Woman hovering over computer, experiencing mental stress and anxiety

Reduce Your Anxiety in 20 Minutes or Less

Anxiety disorder is difficult to explain to those who don’t experience it. 

For starters, the terms anxiety and stress are frequently used interchangeably to describe a physical and mental response to an immediate threat. In reality, that definition only characterizes the term stress. 

Stress is typically resolved once we feel safe and the immediate situation has been resolved. Anxiety, on the other hand, is triggered by stress and differs in that the physical and psychological signs and symptoms don’t disappear when the immediate threat goes away. 

Anxiety involves excessive worry that doesn’t accurately reflect the reality of a situation. Those with with anxiety disorder experience this chronically and are recommended to see a professional mental health expert for diagnosis and treatment. 

Managing anxiety disorder requires intentional effort to: (A) recognize what triggers your stress to manifest into anxiety and (B) develop strategies to reduce anxiety and get you back to feeling good.

Everyone manages stress and anxiety in their own way. After navigating through the choppy waters of anxiety disorder myself, I’ve gathered some methods for reducing my anxiety quickly, because ain’t nobody got time to be stuck in a negative mental health space! Keep reading to check out how to reduce your anxiety in 20 minutes or less. 

Study What You're Feeling

Often when I experience anxiety it occurs so fast that I often need to stop everything I’m doing and reflect to figure out what the trigger was. I have explore the situation and ask myself questions like “Why is this affecting me so intensely?” and “Is this a manifestation of a past unresolved conflict?”

Going for a walk in nature is a great way to practice mindfulness and reduce anxiety
Going for a walk in nature is a great way to practice mindfulness and reduce anxiety

Anxious moments are the best time to “go within” and practice mindfulness and self study. Here’s some great ways to do that:

Take a walk. Lace up your sneakers, leave your headphones at home, and head outside for a mindfulness walk. The fresh air and sunlight should quickly help you feel calmer and the open space invites deep thinking. 

Write in a journal. I know, sometimes there’s nothing more intimidating than a blank piece of paper. At the same time, there’s nothing more inviting than a blank piece of paper. Just start writing about what you are feeling. An unexpected trigger and insightful resolution to your anxiety might just flow through your pen and lead you to healing.

Let Others Help You

When you are having trouble quieting negative thoughts that trigger anxiety, borrow positive energy from others. Don’t wait for the courage to get social, just take the leap of faith that it will be a good experience.

A helpful post-it note reminding you to phone a friend when you are feeling anxious and isolated.
Intentional isolation for self-study is important for practicing mindfulness, but sometimes connecting with loved ones when you are experiencing anxiety is a helpful reminder that you have a support system to help you through moments like this.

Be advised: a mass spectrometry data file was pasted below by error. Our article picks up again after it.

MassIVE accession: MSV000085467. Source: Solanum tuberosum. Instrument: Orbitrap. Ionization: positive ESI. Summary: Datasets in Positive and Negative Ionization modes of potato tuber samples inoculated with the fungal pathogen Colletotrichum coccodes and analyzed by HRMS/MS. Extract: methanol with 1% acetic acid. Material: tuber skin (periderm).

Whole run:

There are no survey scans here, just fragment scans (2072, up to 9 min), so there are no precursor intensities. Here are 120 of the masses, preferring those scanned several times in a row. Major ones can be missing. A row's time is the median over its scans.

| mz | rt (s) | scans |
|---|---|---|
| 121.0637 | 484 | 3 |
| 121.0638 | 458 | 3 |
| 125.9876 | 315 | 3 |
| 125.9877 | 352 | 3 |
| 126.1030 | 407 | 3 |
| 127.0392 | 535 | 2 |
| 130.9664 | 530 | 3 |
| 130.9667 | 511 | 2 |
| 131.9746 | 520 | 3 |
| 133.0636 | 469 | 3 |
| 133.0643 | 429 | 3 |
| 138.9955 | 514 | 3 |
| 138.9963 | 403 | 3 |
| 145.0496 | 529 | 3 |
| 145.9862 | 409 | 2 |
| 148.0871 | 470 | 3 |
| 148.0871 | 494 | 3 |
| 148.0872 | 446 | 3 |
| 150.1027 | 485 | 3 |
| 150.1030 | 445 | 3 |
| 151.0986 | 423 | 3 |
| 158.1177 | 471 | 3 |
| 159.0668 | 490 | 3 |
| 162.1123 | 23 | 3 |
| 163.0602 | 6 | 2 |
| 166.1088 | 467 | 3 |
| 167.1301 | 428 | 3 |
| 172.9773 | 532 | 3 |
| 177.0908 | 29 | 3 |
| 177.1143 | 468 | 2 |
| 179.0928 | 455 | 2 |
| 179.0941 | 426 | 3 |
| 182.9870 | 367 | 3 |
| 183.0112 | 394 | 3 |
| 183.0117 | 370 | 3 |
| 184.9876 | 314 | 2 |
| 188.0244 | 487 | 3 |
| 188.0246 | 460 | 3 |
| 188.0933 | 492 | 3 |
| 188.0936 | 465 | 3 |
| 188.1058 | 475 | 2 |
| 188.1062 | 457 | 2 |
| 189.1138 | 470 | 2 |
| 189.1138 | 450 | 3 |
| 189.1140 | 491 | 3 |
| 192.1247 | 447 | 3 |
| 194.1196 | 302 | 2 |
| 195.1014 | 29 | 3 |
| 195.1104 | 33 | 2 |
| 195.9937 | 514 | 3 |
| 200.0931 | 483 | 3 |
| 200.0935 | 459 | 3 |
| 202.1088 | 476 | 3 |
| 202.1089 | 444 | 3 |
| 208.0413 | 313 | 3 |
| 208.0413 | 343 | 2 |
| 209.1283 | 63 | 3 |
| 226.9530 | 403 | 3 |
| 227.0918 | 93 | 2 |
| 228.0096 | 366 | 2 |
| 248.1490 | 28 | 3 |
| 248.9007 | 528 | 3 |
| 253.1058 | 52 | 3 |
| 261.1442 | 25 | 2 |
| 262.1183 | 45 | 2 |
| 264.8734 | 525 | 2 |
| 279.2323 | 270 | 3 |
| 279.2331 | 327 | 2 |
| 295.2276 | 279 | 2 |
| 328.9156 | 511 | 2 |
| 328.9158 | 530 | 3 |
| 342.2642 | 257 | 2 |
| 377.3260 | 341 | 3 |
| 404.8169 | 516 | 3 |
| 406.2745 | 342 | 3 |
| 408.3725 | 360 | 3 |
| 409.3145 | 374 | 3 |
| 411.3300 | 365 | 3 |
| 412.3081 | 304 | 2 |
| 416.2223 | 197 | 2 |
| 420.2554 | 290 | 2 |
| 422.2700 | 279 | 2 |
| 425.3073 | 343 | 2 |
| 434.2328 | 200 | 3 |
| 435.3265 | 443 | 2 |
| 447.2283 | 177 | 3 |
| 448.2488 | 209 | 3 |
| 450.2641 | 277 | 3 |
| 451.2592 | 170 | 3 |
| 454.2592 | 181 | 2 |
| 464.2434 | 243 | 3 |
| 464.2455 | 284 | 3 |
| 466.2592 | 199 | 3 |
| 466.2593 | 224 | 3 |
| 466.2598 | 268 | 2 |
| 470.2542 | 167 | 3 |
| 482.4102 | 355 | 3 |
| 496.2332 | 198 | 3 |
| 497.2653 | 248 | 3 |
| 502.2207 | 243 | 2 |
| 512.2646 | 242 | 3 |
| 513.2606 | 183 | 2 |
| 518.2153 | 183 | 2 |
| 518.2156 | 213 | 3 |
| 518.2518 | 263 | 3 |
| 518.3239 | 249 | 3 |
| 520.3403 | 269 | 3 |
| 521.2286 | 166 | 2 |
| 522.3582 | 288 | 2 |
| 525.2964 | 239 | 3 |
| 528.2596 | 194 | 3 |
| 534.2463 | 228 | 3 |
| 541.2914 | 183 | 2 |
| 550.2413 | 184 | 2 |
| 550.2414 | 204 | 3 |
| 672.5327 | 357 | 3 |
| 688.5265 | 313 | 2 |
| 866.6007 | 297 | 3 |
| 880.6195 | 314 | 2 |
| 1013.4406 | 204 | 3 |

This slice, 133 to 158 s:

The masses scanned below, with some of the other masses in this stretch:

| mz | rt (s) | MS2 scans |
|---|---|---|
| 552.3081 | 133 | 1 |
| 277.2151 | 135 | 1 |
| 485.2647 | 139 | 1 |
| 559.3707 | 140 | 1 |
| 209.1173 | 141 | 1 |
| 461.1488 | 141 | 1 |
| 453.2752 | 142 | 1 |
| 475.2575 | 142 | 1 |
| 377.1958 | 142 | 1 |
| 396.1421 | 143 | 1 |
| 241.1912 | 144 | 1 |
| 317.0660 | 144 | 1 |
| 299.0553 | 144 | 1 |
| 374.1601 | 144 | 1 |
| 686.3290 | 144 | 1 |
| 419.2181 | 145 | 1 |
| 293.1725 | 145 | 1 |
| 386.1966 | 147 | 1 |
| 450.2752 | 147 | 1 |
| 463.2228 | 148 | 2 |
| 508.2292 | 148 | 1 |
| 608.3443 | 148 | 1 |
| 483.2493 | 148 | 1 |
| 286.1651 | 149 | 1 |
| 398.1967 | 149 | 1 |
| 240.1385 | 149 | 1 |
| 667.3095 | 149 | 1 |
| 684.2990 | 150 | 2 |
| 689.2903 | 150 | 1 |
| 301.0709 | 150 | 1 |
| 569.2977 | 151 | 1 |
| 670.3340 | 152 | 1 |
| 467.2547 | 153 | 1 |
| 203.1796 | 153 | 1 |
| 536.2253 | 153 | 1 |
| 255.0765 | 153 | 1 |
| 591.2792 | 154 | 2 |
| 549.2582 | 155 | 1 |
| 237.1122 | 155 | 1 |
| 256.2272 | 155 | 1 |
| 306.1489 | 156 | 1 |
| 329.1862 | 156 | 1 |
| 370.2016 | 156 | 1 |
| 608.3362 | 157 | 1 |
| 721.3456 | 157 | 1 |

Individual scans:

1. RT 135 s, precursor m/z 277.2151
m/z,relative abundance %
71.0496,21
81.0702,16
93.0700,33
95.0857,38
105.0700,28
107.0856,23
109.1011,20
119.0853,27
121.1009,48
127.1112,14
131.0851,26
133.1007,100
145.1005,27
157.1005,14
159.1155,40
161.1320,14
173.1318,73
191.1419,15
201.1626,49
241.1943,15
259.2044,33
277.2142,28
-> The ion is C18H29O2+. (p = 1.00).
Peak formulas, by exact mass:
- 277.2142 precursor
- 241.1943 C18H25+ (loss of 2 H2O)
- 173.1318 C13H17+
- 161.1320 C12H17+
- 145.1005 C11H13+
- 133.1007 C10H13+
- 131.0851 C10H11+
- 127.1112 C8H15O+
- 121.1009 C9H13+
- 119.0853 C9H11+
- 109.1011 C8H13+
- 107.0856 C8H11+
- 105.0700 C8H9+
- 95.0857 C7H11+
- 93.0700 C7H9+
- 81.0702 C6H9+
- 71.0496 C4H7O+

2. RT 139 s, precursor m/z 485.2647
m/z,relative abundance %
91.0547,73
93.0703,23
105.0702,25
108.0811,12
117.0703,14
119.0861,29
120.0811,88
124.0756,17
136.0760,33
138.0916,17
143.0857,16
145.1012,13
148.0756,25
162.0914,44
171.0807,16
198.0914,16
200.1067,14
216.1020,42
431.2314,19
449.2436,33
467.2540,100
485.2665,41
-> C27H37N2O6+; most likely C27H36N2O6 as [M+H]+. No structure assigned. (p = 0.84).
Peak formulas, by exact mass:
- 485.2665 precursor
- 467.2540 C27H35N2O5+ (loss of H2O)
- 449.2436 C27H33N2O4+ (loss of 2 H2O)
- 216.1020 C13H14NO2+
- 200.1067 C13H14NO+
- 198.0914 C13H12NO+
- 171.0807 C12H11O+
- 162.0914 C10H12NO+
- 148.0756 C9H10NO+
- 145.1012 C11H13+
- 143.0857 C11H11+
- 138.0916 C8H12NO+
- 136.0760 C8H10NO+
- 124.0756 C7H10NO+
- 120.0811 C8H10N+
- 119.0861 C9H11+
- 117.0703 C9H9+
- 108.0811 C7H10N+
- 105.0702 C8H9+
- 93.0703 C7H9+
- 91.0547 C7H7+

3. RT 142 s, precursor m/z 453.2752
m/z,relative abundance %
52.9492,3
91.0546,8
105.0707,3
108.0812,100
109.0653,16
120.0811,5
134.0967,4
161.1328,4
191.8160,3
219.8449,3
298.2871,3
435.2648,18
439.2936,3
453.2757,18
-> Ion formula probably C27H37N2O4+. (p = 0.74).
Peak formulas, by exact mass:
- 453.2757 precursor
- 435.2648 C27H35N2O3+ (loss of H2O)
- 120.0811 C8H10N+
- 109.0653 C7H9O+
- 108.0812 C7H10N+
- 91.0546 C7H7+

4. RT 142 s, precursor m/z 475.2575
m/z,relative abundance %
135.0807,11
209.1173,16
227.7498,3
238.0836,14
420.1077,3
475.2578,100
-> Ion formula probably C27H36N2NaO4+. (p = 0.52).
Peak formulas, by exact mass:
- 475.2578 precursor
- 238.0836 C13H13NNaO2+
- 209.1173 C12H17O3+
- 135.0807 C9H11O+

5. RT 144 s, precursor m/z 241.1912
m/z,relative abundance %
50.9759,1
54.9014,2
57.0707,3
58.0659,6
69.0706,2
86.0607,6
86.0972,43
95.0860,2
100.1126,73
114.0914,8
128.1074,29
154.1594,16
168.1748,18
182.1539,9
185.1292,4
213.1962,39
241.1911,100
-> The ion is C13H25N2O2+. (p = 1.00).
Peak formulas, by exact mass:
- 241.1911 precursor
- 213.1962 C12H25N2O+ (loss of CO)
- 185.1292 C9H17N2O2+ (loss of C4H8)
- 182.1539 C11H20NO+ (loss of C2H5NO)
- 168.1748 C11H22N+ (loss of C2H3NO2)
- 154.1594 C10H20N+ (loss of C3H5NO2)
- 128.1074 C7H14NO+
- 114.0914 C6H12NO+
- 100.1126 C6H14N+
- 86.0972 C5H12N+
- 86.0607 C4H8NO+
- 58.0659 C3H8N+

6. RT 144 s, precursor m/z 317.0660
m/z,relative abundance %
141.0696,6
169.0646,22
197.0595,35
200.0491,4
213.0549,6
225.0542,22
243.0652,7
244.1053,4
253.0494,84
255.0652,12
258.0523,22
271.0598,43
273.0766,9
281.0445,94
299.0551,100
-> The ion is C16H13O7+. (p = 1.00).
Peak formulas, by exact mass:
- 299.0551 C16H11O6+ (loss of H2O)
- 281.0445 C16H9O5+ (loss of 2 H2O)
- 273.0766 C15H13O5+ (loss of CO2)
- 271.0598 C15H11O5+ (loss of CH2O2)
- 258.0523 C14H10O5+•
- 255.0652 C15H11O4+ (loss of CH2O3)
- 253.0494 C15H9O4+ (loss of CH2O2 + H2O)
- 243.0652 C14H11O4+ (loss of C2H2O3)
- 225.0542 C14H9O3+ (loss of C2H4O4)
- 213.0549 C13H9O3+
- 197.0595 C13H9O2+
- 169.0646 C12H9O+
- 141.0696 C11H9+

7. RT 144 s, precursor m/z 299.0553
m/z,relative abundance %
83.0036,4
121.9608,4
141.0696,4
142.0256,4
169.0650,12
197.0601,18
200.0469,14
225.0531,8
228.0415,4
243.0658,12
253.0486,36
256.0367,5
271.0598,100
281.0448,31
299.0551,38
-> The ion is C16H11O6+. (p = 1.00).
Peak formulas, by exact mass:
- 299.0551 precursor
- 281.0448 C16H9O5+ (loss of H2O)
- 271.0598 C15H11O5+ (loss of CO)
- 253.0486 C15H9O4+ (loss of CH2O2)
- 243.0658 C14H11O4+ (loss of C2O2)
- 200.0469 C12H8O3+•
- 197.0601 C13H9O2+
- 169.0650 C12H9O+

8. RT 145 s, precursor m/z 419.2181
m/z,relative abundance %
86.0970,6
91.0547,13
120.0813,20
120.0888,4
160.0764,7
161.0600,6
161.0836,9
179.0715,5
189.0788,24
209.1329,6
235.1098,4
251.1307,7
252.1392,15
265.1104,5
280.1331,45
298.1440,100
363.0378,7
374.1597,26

Call or Video chat with someone who either brings you joy or can help you talk through your anxious moment. 

Even on my worst days, a random FaceTime call from my 18 month old nephew revealing him grinning from ear to ear will instantly put me in a positive mental state and reduce my anxiety. 

Chat with a trained therapist. 

It’s never been easier to get professional help from a mental health provider whether it’s a psychologist or licensed social worker. So many offer video chat services so you can get help from the comfort of your own couch. 

Sign up for a group fitness class. 

A dimly lit studio like SoulCycle or Barry’s Bootcamp offers high energy and community empowerment in a space that discourages comparison. 

Free Your Self

Here’s the thing to realize about anxiety: It’s characterized by worrisome thoughts that are often irrational and unlikely to become reality. This last strategy is really quite simple and helpful for me. It involves telling that negative, irrational thinker that excessively worries about what “could” happen to just go away.

Coming to terms with the reality of your situation, separating what is true from what is false can help you free yourself from negative thinking and reduce anxiety.

There’s much literature that describes the negative voice inside of our heads as one that we can view as an entirely separate part of our conscious mind. One book in particular that explores this concept in relation to improving sports performance is called The Inner Game of Tennis and I highly recommend it.

Furthermore, there’s a multitude of strategies that can help you reduce your anxiety and start feeling better pretty quickly. 

You just need to be willing to face the anxiety head on and figure out your triggers, then do activities that provide you with peace and clarity. 

Please leave a comment if any of this resonates with you, or if you have any strategies that help you reduce your anxiety quickly! 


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